5 Meaningful Things That Happened When I Forced Myself To Read For 30 Minutes Every Day

Okay, forced might be too strong a word—the perks were pretty awesome.

May 16, 2017
woman reading book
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I’ll never forget the book that made me fall in love with reading: A Prayer For Owen Meany by John Irving. It was the summer between grade 10 and 11, I grabbed it from the family bookcase, and was hooked from the first line. That book followed me everywhere—to quiet corners in my house, to the beach, to bed—and each page I fell more and more in love. 

Life is always better with a good book. This is something I say often, but somewhere between all the grown-up responsibilities of life and having kids of my own, reading just for fun left my lexicon. Don’t get me wrong, I still read—I’ve been reading the Harry Potter series to my kids every night for years and always go to bed with a book myself—but as of late it’s one page and done. It’s not that the book isn’t good; I’m just so tired when I hit the hay that reading works like an instant Ambien. Zzzz…

Related: It's Official: Reading Makes You Happy

Time to make reading more of a priority. Forgot the no-time excuse, or that reading is reserved for the end of the day; I decided to dedicate 30 minutes a day to one of my favorite past times, no exceptions. My plan: to crack open a book in the morning, afternoon, or whenever the page-turning urge struck. Here’s what happened when I did.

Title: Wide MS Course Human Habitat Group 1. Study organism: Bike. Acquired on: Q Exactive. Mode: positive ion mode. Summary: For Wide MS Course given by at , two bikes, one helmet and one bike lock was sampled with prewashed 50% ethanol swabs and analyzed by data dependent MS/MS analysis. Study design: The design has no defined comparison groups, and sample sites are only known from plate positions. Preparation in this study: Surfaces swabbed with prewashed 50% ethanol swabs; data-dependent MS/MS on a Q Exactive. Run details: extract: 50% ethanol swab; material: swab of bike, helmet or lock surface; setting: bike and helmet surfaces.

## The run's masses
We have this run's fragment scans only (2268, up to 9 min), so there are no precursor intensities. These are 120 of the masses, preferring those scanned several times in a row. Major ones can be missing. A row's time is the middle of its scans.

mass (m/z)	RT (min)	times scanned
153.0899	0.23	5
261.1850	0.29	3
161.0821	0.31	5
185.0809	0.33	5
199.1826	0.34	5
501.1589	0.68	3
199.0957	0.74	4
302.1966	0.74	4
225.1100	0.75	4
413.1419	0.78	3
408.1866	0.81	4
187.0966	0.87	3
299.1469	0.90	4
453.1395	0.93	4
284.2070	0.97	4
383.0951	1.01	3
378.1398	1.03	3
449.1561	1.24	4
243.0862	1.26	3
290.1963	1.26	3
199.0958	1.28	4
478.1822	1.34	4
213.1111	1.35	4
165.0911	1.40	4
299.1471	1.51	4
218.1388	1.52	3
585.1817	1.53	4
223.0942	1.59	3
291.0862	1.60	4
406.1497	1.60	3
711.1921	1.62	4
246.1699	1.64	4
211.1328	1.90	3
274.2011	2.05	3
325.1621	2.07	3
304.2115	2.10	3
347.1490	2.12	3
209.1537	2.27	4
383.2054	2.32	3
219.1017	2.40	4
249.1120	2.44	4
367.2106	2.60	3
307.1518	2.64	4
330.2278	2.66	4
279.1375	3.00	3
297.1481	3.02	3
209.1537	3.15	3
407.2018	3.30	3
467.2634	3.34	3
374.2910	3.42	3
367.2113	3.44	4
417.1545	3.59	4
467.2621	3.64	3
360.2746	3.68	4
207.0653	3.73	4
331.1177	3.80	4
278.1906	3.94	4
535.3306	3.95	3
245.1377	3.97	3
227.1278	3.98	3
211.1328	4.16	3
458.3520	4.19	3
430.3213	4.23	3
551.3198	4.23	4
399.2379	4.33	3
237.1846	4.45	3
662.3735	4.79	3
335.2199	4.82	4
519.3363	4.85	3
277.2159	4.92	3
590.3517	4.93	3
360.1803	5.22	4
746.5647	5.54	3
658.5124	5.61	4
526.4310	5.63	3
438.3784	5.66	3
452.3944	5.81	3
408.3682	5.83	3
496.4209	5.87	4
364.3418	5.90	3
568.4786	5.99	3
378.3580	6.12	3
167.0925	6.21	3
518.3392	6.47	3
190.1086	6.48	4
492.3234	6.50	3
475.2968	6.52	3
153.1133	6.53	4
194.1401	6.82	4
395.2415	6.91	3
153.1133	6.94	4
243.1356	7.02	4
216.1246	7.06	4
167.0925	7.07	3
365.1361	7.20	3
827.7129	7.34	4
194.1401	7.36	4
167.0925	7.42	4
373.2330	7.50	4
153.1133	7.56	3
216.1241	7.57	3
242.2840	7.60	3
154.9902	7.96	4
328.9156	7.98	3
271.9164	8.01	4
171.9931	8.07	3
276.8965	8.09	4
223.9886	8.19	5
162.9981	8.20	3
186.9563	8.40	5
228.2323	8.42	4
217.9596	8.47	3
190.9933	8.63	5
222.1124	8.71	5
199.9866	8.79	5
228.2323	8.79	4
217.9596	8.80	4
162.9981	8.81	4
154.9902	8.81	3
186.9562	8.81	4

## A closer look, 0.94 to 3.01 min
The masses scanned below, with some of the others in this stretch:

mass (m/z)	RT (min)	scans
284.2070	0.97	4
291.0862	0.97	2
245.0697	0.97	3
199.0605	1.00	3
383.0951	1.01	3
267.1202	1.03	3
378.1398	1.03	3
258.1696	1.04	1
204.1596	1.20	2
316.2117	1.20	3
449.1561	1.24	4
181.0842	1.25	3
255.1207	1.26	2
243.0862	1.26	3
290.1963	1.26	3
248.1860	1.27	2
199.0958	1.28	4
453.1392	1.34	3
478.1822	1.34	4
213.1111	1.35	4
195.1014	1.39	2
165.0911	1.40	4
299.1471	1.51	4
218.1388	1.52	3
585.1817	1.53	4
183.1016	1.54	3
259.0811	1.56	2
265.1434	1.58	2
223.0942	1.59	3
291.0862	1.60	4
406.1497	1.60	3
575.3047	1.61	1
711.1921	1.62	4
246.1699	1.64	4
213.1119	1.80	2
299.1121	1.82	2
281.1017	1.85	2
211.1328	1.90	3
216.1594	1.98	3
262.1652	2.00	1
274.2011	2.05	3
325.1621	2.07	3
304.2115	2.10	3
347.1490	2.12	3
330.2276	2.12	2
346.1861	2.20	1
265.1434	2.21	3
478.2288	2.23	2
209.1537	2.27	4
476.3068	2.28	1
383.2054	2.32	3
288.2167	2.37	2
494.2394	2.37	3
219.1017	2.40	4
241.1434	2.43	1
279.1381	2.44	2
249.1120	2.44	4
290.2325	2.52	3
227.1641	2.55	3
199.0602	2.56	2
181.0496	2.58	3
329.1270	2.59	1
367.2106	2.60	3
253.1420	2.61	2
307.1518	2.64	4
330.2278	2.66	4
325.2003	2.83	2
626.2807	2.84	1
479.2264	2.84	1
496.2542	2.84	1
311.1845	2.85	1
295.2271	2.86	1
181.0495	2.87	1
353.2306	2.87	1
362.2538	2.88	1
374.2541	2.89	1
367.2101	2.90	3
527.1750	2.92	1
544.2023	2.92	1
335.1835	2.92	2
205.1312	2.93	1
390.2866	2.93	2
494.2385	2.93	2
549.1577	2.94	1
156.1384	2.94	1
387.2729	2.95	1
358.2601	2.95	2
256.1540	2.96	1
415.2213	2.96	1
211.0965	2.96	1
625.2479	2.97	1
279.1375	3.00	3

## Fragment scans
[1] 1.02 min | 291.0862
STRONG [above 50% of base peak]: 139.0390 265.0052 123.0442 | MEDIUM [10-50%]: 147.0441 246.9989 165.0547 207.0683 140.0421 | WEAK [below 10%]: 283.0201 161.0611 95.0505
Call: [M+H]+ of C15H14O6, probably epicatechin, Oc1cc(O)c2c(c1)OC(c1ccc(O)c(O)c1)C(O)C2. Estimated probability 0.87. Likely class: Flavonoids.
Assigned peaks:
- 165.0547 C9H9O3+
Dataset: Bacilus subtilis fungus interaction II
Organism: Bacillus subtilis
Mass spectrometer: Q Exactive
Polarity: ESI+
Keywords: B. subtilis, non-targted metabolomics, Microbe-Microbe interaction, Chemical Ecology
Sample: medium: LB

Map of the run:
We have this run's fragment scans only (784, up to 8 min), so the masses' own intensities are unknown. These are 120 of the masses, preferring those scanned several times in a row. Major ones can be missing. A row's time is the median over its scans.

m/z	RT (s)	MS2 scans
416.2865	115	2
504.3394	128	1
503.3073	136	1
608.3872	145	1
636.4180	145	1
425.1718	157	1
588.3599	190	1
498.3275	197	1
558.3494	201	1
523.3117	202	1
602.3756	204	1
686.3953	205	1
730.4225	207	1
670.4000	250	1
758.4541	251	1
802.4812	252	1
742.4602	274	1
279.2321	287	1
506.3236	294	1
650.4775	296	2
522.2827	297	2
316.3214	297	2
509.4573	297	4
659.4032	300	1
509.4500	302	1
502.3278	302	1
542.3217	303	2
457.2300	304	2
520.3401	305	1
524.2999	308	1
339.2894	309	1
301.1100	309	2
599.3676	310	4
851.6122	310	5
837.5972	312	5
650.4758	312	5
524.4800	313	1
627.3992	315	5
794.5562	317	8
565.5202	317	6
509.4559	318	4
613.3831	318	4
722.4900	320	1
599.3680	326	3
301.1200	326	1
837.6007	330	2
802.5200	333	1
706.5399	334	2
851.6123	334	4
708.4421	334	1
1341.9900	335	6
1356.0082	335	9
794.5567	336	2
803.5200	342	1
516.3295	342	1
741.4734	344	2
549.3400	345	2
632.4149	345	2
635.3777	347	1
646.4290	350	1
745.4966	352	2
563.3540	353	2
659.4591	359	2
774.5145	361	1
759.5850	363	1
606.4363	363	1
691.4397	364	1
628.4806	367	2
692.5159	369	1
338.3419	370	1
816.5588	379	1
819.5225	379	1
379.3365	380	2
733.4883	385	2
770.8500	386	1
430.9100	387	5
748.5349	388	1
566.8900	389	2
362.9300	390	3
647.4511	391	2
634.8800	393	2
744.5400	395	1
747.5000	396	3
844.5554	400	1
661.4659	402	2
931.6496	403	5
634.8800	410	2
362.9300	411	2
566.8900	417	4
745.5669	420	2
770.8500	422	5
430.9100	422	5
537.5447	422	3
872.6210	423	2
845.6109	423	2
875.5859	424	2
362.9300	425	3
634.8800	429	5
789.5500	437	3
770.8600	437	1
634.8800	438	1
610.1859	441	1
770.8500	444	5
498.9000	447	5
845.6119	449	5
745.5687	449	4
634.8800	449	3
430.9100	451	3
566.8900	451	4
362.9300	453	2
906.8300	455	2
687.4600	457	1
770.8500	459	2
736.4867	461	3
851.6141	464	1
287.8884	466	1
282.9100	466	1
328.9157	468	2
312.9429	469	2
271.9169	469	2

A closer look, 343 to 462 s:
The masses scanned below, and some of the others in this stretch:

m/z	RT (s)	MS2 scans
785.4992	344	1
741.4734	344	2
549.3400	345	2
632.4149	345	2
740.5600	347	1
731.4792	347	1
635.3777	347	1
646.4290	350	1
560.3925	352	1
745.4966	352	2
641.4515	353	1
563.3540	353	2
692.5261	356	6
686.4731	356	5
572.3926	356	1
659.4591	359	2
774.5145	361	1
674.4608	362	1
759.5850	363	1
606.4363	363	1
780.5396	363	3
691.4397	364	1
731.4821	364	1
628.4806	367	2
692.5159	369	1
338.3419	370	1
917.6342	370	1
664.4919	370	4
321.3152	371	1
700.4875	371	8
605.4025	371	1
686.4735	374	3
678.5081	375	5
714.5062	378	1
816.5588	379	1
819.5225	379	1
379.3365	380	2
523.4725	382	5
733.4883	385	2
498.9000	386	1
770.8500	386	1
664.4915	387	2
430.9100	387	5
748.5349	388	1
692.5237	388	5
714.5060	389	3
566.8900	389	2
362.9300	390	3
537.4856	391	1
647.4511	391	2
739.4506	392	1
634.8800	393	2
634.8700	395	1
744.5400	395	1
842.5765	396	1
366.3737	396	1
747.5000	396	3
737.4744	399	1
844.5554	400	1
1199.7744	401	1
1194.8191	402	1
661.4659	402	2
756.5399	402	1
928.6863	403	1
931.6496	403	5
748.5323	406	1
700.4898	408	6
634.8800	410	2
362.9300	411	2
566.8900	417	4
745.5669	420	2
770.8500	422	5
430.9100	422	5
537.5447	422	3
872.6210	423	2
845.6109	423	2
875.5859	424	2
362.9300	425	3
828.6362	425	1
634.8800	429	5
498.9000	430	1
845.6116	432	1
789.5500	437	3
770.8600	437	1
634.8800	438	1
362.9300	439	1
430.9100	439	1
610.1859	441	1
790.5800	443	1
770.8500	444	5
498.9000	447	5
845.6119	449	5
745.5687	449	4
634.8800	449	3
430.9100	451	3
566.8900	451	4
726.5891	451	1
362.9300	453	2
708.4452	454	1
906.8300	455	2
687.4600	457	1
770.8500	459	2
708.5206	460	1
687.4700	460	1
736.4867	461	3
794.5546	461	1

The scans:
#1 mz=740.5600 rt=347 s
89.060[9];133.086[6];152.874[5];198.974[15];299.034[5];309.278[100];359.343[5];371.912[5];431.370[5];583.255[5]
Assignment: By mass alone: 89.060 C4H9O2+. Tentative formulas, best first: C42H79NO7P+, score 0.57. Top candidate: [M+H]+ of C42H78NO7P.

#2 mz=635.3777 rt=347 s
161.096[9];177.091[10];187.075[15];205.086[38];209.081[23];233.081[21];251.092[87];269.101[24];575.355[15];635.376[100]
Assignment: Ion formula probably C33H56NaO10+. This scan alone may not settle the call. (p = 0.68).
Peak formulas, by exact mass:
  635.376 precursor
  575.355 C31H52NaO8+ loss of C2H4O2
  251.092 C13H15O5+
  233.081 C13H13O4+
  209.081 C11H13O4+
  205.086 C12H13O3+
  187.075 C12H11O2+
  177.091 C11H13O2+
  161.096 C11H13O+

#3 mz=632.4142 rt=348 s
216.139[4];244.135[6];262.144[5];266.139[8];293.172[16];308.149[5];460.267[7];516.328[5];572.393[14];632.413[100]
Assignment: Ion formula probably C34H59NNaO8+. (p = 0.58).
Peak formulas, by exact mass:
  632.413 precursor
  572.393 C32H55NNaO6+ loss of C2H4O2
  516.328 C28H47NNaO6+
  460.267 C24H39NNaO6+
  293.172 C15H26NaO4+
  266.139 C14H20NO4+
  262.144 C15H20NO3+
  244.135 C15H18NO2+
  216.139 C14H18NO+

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reading book in bed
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​I felt guilty… like, so guilty

The first day I fired up my iPad in the middle of the day to read felt like eating dessert before dinner or skipping out on school—like I was breaking the rules and sure to get caught. And the mailman did sort of catch me, walked right by me on the porch as I brazenly read while he worked. I was too embarrassed to take my eyes up from the screen. If it were night I wouldn’t have thought twice about it, but reading during daylight hours felt like a no-no, but why? It wasn’t like I was scrolling through TMZ or creeping exes on Facebook—I was reading, a noble pursuit. So I shifted my perspective and put reading back in the good-for-my-brain category where it belonged, and my guilt began to dissipate.

Related: 8 Ways To Stop Feeling So Guilty All The Time 

woman reading book with glasses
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I got smarter (at least I think)

Not only does research show that reading can build vocabulary growth and cognitive skills in children, it can keep the brain sharp as we age and even fend off Alzheimer’s. In one study published in Neurology, engaging in brain-stimulating activities like reading meant a 32 percent slower rate of cognitive decline later in life, while a study published in Brain Connectivity found that digging into a good book can enhance neural pathways and even increase a person’s empathy. Did I feel any smarter? Nah, but reading certainly doesn’t put my brain in sleep mode like binge-watching Top Chef. A good book can make my mind feel alive, alert, and full of possibilities; building better synapses was just an added bonus.